At Bentley’s Year in Infrastructure 2014 Conference in London in early November, Founder and CTO of Bentley Systems, Keith Bentley spoke on the topic of innovation.
Archive for the ‘Bentley Systems’ Category
In an interview with AECCafe Voice, John Bacus, director of SketchUp product management at Trimble, discussed the new features of Trimble Connect, that offers a new way for designers, builders, owners and operators to collaborate, share and view project information. It is based on GTeam, the collaboration platform developed by Gehry Technologies.
Bentley’s newly announced CONNECT Edition provides a very complex and deep common environment to extend across work groups and enterprises, without changing the basic file format of the products that users have an investment in already.
Bhupinder Singh, senior vice president at Bentley Systems, gave a keynote Thursday, November 7th at the Bentley Year in Infrastructure 2014 event in which CONNECT Edition was explained to the audience.
Singh began by saying that Bentley’s platform approach is to extend it to include your desktops, servers and handheld devices.
“When you have suites, there is still a disconnect,” said Singh. “A goal was to improve information mobility with CONNECT Edition. When you begin you connect to a project, everyone connects to a project profile, then there is a project playbook, and personal playlist – an individual set of apps for the user.” This is similar to the playlist you get with your Apple iTunes music list.
The benefits are: reducing time it takes to get project started, to get supply chains on board, and the data you have becomes increasingly more valuable.
Mike Detwiler, Bentley vice president and Rachel Rogers, Bentley director Civil, Geospatial, and Hydraulics & Hydrology, spoke with AECCafe Voice this week about the Bentley acquisition of North Carolina-based BLUERIDGE Analytics, provider of SITEOPS civil engineering cloud software, in August 2014.
The ability to integrate video surveillance into building information modeling adds a new very important dimension to the design of buildings.Vince Lupe, director of Business Development, Hikvision USA (pronounced “HikeVision”), discussed the way Hikvision’s cameras and video surveillance systems are made an integral part of all architectural design, by being considered in the Building Information Model from the early design phase.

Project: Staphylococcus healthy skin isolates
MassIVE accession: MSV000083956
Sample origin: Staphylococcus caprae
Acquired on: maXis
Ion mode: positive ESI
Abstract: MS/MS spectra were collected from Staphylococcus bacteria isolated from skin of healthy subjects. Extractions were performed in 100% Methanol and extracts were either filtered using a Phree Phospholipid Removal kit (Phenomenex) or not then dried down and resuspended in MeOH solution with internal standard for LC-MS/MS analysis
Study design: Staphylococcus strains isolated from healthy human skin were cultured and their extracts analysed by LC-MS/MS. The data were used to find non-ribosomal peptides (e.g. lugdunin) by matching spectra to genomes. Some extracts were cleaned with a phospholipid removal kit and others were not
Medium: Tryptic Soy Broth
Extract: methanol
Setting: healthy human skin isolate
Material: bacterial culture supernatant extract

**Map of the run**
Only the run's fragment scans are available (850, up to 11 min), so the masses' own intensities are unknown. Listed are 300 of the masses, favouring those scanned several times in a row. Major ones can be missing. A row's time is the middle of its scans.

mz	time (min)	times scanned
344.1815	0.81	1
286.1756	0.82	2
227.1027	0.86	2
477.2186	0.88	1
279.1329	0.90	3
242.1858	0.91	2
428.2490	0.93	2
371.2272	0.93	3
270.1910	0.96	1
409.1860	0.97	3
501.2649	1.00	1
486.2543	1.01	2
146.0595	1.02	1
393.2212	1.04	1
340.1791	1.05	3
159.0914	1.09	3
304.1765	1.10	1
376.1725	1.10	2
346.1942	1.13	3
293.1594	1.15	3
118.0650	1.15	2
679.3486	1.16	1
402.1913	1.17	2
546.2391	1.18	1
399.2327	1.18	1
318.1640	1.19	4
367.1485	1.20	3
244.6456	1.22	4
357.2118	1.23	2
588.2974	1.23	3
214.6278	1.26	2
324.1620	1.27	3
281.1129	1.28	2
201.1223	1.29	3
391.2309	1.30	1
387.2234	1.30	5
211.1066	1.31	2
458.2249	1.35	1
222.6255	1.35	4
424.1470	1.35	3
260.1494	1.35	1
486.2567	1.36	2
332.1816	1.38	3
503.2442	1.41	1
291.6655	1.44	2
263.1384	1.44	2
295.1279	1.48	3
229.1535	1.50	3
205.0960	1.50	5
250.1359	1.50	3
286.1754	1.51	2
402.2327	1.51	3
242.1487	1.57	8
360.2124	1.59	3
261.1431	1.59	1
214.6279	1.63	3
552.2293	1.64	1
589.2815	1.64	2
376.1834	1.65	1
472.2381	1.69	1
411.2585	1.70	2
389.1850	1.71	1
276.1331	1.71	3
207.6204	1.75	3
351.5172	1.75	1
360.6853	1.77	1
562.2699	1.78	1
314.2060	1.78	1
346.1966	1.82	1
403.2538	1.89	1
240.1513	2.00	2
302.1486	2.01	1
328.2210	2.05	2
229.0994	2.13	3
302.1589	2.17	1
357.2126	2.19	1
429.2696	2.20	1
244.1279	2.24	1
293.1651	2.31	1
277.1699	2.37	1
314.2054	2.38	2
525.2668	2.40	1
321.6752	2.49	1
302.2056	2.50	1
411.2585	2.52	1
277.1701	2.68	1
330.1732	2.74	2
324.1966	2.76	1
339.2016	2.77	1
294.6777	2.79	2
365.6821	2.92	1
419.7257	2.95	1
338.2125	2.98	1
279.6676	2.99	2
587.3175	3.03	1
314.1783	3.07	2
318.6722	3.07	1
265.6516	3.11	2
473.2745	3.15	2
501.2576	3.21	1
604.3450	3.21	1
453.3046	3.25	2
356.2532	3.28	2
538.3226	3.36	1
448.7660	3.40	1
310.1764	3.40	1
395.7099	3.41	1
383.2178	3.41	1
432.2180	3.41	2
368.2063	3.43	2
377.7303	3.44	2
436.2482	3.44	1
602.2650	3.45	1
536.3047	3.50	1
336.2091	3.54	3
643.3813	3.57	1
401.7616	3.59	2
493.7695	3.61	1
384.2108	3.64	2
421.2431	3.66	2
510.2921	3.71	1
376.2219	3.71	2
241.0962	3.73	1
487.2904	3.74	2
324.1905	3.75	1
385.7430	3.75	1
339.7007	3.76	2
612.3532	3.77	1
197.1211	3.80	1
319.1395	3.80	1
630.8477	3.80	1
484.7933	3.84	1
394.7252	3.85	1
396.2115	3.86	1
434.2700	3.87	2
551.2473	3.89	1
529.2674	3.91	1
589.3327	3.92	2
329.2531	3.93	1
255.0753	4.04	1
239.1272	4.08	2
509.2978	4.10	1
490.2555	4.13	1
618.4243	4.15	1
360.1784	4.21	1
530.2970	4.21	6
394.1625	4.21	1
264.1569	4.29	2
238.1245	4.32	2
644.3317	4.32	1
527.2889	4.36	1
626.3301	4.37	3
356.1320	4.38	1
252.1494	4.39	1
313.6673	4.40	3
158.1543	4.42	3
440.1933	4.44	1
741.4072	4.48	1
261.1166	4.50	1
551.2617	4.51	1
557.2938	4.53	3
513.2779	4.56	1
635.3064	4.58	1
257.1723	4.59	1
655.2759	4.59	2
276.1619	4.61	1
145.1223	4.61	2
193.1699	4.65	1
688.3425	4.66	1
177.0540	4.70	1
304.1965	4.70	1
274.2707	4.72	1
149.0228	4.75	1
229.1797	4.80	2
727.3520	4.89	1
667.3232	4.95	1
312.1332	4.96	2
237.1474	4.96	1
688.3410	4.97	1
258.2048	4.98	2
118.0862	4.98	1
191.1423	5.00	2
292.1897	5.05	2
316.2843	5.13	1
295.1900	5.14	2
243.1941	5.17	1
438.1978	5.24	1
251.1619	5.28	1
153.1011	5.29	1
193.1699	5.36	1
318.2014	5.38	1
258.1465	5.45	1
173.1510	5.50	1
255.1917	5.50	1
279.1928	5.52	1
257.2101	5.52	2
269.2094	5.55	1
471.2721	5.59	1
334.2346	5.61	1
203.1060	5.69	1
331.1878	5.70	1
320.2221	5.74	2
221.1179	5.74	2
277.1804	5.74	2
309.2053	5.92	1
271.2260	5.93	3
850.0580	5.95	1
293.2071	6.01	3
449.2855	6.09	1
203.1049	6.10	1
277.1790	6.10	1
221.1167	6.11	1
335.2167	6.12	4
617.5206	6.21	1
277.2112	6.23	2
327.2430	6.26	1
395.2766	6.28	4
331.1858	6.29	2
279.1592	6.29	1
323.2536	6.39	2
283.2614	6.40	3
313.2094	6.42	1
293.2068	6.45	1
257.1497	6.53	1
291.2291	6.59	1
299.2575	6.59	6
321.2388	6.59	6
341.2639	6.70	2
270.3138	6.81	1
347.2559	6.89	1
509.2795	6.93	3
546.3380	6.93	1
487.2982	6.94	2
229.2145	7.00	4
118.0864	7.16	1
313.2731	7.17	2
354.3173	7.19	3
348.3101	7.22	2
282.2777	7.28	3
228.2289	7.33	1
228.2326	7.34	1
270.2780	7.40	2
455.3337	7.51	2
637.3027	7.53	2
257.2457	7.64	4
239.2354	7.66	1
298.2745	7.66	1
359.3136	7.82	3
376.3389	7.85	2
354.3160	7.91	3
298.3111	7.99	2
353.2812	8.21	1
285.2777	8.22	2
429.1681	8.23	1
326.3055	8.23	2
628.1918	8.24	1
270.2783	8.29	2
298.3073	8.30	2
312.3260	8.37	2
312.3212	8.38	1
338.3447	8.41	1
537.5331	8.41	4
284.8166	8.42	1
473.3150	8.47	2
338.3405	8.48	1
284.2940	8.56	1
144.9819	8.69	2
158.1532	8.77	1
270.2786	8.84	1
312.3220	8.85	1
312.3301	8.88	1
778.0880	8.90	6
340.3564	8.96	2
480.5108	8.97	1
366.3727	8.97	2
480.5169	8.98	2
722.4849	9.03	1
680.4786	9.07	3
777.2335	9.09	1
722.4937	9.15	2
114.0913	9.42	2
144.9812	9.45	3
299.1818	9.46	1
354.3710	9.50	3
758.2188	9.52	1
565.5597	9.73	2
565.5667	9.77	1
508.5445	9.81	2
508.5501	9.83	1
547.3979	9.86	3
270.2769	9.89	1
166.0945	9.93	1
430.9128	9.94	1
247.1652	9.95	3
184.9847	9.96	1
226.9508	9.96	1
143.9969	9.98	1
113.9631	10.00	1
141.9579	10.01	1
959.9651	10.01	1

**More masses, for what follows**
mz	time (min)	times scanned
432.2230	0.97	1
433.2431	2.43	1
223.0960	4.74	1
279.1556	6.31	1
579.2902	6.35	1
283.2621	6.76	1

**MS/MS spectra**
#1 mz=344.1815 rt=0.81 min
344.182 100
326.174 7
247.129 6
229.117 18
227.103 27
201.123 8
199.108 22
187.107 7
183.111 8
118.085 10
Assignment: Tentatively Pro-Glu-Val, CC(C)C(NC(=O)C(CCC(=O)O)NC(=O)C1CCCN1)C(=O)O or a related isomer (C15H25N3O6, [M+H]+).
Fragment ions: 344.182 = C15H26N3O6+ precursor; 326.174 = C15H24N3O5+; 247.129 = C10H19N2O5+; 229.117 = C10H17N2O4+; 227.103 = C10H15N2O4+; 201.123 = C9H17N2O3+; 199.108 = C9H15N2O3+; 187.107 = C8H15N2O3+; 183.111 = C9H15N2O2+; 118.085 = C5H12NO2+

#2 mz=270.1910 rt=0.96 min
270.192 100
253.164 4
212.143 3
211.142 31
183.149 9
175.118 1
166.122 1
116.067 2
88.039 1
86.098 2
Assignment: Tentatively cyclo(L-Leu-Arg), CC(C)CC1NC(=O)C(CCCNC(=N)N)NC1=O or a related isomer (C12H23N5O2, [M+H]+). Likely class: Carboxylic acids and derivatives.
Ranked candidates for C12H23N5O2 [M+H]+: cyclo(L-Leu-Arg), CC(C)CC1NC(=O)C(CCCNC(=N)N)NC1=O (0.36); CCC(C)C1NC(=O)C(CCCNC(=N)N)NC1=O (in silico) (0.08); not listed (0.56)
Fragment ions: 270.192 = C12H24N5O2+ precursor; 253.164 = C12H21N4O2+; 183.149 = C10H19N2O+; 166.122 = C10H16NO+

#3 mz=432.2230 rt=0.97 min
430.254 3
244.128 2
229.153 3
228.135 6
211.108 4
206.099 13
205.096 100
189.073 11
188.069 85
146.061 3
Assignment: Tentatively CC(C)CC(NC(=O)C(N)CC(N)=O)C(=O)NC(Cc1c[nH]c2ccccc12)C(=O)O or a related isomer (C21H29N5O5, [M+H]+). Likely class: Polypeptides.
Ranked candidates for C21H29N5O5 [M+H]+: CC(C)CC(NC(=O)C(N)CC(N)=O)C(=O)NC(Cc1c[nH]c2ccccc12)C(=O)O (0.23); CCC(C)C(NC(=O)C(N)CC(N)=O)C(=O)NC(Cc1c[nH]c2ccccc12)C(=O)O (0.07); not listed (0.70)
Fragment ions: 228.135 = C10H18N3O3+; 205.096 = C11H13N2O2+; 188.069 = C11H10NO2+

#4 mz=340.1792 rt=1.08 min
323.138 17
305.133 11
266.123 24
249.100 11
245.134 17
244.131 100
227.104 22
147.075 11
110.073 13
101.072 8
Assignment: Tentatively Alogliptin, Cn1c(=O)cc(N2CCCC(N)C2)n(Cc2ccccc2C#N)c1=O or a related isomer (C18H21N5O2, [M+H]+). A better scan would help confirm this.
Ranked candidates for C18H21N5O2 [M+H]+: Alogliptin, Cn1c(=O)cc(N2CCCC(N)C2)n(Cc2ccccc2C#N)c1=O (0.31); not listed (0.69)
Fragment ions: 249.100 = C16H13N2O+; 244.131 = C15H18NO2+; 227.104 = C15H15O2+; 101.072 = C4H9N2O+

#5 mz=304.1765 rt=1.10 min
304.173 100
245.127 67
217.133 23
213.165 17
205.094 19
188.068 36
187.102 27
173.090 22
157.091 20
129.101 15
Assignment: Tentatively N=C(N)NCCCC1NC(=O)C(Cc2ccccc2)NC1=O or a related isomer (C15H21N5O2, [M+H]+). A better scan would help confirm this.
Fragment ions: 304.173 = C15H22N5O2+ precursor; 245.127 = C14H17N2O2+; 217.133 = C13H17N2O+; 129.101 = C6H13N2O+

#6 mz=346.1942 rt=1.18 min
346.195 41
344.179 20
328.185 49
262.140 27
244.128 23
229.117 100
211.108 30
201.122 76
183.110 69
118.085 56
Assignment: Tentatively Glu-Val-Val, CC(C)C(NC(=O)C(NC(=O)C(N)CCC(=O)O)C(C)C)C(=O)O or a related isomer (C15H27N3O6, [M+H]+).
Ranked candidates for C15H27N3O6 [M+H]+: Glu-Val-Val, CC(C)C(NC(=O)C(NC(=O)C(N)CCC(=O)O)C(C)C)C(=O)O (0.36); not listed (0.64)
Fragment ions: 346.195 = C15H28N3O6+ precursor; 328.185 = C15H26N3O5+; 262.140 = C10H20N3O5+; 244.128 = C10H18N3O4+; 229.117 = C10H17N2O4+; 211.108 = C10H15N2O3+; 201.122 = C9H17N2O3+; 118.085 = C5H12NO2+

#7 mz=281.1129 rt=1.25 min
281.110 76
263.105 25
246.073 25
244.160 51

AECCafe Voice: How are Hikvision’s cameras considered CAD elements?
Vince Lupe: System layout and camera field of view are accurately viewed at the earliest stages of the design process, improving device placement, decreasing incompatibility issues, and boosting efficiency overall. In this way, video surveillance is transformed from an afterthought to an architectural cornerstone – a trend that is especially suited for Hikvision’s user-friendly and highly scalable products.
Hikvision’s award-winning array of video surveillance solutions, including bullet, dome, box, turret, PTZ, and fisheye cameras, as well as rackmount and standalone DVRs and NVRs, are all available options. With functionality and usability as Hikvision trademarks, the BIM counterparts to the real-life technology follow suit.
AECCafe Voice: Who are your customers?
- Security consultants, architects and engineering firms, security specifiers
- End-user customers, building owners, property managers
- Security dealer/integrators/installers
- Security distribution channels
AECCafe Voice: Do users utilize Hikvision content in Autodesk Seek or can it go directly into Autodesk Revit?
Vince Lupe: They can access the content in Seek for use in Revit.
AECCafe Voice: Is the content in the cloud?
Vince Lupe: Not yet. It will be part of our AE portal for easy download and accessibility for our customers.
AECCafe Voice:Can you suggest a sample workflow including Hikvision?